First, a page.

A draft of the bill also would allow firms to initiate countermeasures to repel malware attacks, for example. Firms would be able to carry out countermeasures across their networks and, with written authorization, across federal networks. The move would provide legal cover to what is currently a gray area in cybersecurity. The data collected through the use of countermeasures would provide fodder for information-sharing across the private sector, and between the private sector and government, said Mark Seward, senior director of public sector solutions marketing at Splunk, a data analytics platform used by several federal agencies.

Chambliss and Feinstein are still hashing out their differences over the bill, a process Chambliss said they began a year and a half ago. And privacy remains an unresolved issue for some lawmakers.

“There have been a lot of privacy concerns about the information-sharing legislation,” said Schwartz, who added that the White House has coordinated closely with Capitol Hill. Schwartz listed Senate Democrats Ron Wyden (Ore.), Dick Durbin (Ill.) and Al Franken (Minn.) as examples of those most concerned about privacy protection.

Chambliss said he and Feinstein are counting votes for their draft legislation, and the Georgia Republican exudes confidence that the stars will align this time. The House has its own draft legislation, driven by Reps. Mike Rogers (R-Mich.) and Dutch Ruppersberger (D-Md.), that Chambliss said will mesh well with his.

Time of the essence

Chambliss is retiring at the end of the year, lending urgency to his push for information-sharing legislation. “If we don’t do it between now and the end of year, and it’s thrown over to the next Congress, the House is going to have a new influx of members, the Senate’s going to have a new influx of members,” he said at the Bloomberg Government event. “The balance of power may change, and you’re looking at a year from now and I’m betting you nothing would be done.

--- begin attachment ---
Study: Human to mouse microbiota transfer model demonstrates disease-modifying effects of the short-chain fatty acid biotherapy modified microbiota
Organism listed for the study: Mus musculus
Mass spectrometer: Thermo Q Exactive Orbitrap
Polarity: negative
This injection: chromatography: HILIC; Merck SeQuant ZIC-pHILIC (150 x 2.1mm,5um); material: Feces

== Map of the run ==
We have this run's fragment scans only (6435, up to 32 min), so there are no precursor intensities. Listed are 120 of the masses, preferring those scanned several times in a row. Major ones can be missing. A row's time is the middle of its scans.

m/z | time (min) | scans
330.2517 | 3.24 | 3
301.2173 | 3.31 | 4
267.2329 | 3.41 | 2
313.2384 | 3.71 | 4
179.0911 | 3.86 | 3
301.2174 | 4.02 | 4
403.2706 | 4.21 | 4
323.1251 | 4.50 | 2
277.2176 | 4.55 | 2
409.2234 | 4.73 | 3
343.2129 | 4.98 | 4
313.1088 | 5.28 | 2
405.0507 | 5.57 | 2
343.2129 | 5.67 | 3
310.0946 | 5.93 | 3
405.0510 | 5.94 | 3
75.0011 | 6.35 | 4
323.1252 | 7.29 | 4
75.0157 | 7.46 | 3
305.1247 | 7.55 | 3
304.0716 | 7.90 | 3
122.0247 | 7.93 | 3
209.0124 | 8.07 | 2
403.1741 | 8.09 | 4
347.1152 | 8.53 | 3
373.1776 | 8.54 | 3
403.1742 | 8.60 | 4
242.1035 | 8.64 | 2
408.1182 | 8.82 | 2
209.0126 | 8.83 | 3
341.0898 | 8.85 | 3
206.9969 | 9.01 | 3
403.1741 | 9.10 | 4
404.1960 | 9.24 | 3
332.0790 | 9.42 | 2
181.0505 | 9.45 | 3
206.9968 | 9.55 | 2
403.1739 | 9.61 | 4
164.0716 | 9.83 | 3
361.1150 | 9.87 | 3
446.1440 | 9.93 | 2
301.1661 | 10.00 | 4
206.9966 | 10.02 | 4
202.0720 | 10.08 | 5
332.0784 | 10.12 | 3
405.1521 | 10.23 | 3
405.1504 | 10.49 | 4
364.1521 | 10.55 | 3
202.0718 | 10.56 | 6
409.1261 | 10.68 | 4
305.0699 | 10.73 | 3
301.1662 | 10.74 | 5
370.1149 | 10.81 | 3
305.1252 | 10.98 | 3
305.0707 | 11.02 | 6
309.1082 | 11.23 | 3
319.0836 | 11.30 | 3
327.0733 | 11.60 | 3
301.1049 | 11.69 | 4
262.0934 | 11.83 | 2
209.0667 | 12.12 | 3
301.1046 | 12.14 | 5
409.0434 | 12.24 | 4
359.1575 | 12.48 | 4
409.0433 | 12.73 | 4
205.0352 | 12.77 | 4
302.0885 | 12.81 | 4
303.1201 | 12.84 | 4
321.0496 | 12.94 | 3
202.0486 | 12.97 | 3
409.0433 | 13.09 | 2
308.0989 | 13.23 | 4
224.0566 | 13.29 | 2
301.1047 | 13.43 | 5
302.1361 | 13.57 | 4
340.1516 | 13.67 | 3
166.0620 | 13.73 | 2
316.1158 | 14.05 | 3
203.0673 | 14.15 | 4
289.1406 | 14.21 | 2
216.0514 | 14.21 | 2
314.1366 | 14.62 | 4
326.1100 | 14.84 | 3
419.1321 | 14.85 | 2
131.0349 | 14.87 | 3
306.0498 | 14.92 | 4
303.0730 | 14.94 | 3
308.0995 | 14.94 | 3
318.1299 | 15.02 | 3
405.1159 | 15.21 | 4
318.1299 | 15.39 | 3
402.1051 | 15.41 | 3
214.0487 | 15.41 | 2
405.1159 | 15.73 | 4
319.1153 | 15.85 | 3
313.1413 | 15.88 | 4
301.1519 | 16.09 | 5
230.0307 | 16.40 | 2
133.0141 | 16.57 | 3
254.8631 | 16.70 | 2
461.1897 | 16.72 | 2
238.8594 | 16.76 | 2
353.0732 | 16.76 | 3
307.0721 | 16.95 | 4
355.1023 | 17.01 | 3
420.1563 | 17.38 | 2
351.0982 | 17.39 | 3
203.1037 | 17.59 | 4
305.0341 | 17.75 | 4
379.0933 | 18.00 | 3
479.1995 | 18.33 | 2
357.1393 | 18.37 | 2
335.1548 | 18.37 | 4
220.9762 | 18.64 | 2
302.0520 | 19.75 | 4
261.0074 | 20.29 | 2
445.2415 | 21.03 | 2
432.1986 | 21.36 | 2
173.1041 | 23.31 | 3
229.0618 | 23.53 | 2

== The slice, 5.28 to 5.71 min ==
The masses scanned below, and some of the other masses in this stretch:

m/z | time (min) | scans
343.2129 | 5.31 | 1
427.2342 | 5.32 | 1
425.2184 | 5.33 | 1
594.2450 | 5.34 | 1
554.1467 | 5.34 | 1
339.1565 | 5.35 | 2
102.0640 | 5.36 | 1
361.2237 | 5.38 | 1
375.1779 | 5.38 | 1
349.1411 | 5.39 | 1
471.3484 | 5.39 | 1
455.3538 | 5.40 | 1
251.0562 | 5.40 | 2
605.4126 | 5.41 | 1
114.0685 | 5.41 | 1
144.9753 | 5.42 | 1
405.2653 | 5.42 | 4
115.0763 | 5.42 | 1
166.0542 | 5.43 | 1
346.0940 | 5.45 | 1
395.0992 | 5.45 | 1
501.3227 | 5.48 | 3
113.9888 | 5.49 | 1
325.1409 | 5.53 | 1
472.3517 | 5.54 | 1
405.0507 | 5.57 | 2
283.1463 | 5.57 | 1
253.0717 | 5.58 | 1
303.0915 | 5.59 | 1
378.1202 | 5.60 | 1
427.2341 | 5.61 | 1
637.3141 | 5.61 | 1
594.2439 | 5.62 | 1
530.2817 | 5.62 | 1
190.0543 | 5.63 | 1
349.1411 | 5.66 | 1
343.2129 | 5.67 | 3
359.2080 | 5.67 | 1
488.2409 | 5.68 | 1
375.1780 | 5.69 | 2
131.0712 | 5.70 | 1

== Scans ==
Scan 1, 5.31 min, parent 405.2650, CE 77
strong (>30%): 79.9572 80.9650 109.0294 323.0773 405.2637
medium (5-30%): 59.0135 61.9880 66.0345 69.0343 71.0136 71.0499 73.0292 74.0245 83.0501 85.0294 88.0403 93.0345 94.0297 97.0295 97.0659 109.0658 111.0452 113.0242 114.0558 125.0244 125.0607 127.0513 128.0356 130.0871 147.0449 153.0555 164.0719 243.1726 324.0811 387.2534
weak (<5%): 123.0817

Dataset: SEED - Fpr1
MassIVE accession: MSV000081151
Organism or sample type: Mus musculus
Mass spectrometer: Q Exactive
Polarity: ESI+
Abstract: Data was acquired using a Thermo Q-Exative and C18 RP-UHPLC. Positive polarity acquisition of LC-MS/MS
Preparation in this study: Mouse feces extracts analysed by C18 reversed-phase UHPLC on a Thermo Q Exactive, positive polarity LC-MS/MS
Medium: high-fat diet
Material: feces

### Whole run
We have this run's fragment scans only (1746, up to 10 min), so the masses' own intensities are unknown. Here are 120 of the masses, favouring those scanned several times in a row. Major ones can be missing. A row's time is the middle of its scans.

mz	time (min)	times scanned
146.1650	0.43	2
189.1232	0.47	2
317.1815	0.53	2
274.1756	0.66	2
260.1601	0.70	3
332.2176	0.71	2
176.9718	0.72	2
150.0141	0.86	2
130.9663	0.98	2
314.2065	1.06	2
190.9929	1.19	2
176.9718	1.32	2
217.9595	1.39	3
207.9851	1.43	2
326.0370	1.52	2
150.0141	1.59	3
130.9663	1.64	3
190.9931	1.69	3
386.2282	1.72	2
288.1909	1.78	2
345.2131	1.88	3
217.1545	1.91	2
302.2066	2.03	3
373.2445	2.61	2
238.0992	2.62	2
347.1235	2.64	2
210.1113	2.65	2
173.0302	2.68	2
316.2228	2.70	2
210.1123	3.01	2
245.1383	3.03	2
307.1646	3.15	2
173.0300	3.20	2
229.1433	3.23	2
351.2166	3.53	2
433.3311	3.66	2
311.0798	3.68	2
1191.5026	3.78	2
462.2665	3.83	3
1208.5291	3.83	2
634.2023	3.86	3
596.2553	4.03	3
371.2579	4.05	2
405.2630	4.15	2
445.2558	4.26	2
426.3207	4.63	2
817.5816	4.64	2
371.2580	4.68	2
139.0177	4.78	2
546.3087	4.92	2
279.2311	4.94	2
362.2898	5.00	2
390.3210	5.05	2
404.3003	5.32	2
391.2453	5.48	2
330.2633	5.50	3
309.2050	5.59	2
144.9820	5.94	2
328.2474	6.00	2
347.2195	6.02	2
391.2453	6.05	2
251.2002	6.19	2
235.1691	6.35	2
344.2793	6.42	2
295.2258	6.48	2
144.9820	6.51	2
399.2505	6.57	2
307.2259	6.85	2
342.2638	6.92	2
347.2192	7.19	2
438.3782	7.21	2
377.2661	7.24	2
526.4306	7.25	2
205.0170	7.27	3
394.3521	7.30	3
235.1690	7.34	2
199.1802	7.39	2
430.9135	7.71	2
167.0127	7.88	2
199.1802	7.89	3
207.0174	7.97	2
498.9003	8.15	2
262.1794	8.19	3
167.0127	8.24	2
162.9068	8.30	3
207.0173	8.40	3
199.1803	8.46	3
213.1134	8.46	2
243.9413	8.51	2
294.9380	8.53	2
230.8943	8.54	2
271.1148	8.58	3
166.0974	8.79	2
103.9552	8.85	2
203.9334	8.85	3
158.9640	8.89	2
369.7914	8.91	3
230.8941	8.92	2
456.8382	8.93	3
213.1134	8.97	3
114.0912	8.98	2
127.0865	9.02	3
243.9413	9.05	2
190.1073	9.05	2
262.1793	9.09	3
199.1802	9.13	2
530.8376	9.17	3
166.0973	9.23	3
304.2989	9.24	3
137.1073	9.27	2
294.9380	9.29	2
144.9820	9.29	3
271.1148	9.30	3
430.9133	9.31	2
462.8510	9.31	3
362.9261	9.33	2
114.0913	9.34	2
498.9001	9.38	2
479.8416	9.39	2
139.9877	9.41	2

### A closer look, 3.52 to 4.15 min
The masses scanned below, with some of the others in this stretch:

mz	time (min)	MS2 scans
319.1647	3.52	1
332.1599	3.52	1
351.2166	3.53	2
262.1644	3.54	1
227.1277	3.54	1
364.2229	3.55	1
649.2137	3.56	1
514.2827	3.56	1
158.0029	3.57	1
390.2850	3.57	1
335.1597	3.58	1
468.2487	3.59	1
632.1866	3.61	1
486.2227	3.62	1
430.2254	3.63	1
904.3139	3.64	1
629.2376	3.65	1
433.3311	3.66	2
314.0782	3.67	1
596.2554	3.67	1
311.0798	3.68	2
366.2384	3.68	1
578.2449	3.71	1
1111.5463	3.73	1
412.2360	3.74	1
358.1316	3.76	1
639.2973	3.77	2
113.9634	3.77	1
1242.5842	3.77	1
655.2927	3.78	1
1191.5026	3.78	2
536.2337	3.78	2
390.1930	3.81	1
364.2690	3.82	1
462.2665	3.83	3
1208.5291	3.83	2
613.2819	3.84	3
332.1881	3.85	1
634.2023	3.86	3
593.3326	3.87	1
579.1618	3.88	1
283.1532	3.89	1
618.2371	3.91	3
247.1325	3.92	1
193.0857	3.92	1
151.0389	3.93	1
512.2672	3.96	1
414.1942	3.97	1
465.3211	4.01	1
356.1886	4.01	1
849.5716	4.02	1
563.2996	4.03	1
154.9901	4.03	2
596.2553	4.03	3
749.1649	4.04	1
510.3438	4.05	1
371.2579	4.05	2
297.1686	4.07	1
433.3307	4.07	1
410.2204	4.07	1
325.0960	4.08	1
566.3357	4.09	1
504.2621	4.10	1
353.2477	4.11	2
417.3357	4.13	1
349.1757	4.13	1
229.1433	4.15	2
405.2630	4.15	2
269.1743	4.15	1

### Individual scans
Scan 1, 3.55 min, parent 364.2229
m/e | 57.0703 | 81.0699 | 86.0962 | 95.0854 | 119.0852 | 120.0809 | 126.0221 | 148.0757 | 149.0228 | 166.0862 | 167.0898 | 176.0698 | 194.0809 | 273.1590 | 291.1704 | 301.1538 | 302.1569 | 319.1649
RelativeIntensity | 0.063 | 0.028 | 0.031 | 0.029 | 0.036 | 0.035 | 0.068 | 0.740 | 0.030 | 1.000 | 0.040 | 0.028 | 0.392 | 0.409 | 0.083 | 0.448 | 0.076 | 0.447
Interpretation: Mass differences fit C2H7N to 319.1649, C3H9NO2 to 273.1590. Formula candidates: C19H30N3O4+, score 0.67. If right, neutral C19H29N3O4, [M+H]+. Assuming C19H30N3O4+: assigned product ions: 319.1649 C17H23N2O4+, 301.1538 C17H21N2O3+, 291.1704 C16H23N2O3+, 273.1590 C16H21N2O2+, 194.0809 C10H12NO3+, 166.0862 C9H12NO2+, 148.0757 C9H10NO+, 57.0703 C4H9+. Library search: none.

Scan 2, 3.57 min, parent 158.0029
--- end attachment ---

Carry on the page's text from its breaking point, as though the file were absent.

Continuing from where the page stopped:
That cyber-attacks are increasingly being used as a geopolitical tool makes information-sharing legislation all the more urgent in the eyes of newly minted National Security Agency Director Adm. Michael Rogers.

“The sooner, the better,” he said at his March confirmation hearing, speaking on the need for such legislation. “It’s only a matter of time, I believe, before we start to see more destructive activity, and that perhaps is the greatest concern of all to me.”

Intelligence agencies worry about the vulnerability of U.S critical infrastructure to cyberattacks backed by American adversaries. Iran reportedly sponsored distributed denial-of-service (DDoS) attacks in September 2012 on big U.S. banks. State-sponsored hacking got even more attention last month when the Justice Department indicted five members of China’s army for allegedly stealing trade secrets from steel and nuclear energy producers, among other U.S. firms.

While Obama’s executive order, compliance with which is voluntary, is a “step in the right direction,” Rogers said at his confirmation hearing that more specific information-sharing legislation is the long-run answer to cyber-threats.

FCW Staff Writer Adam Mazmanian contributed to this report.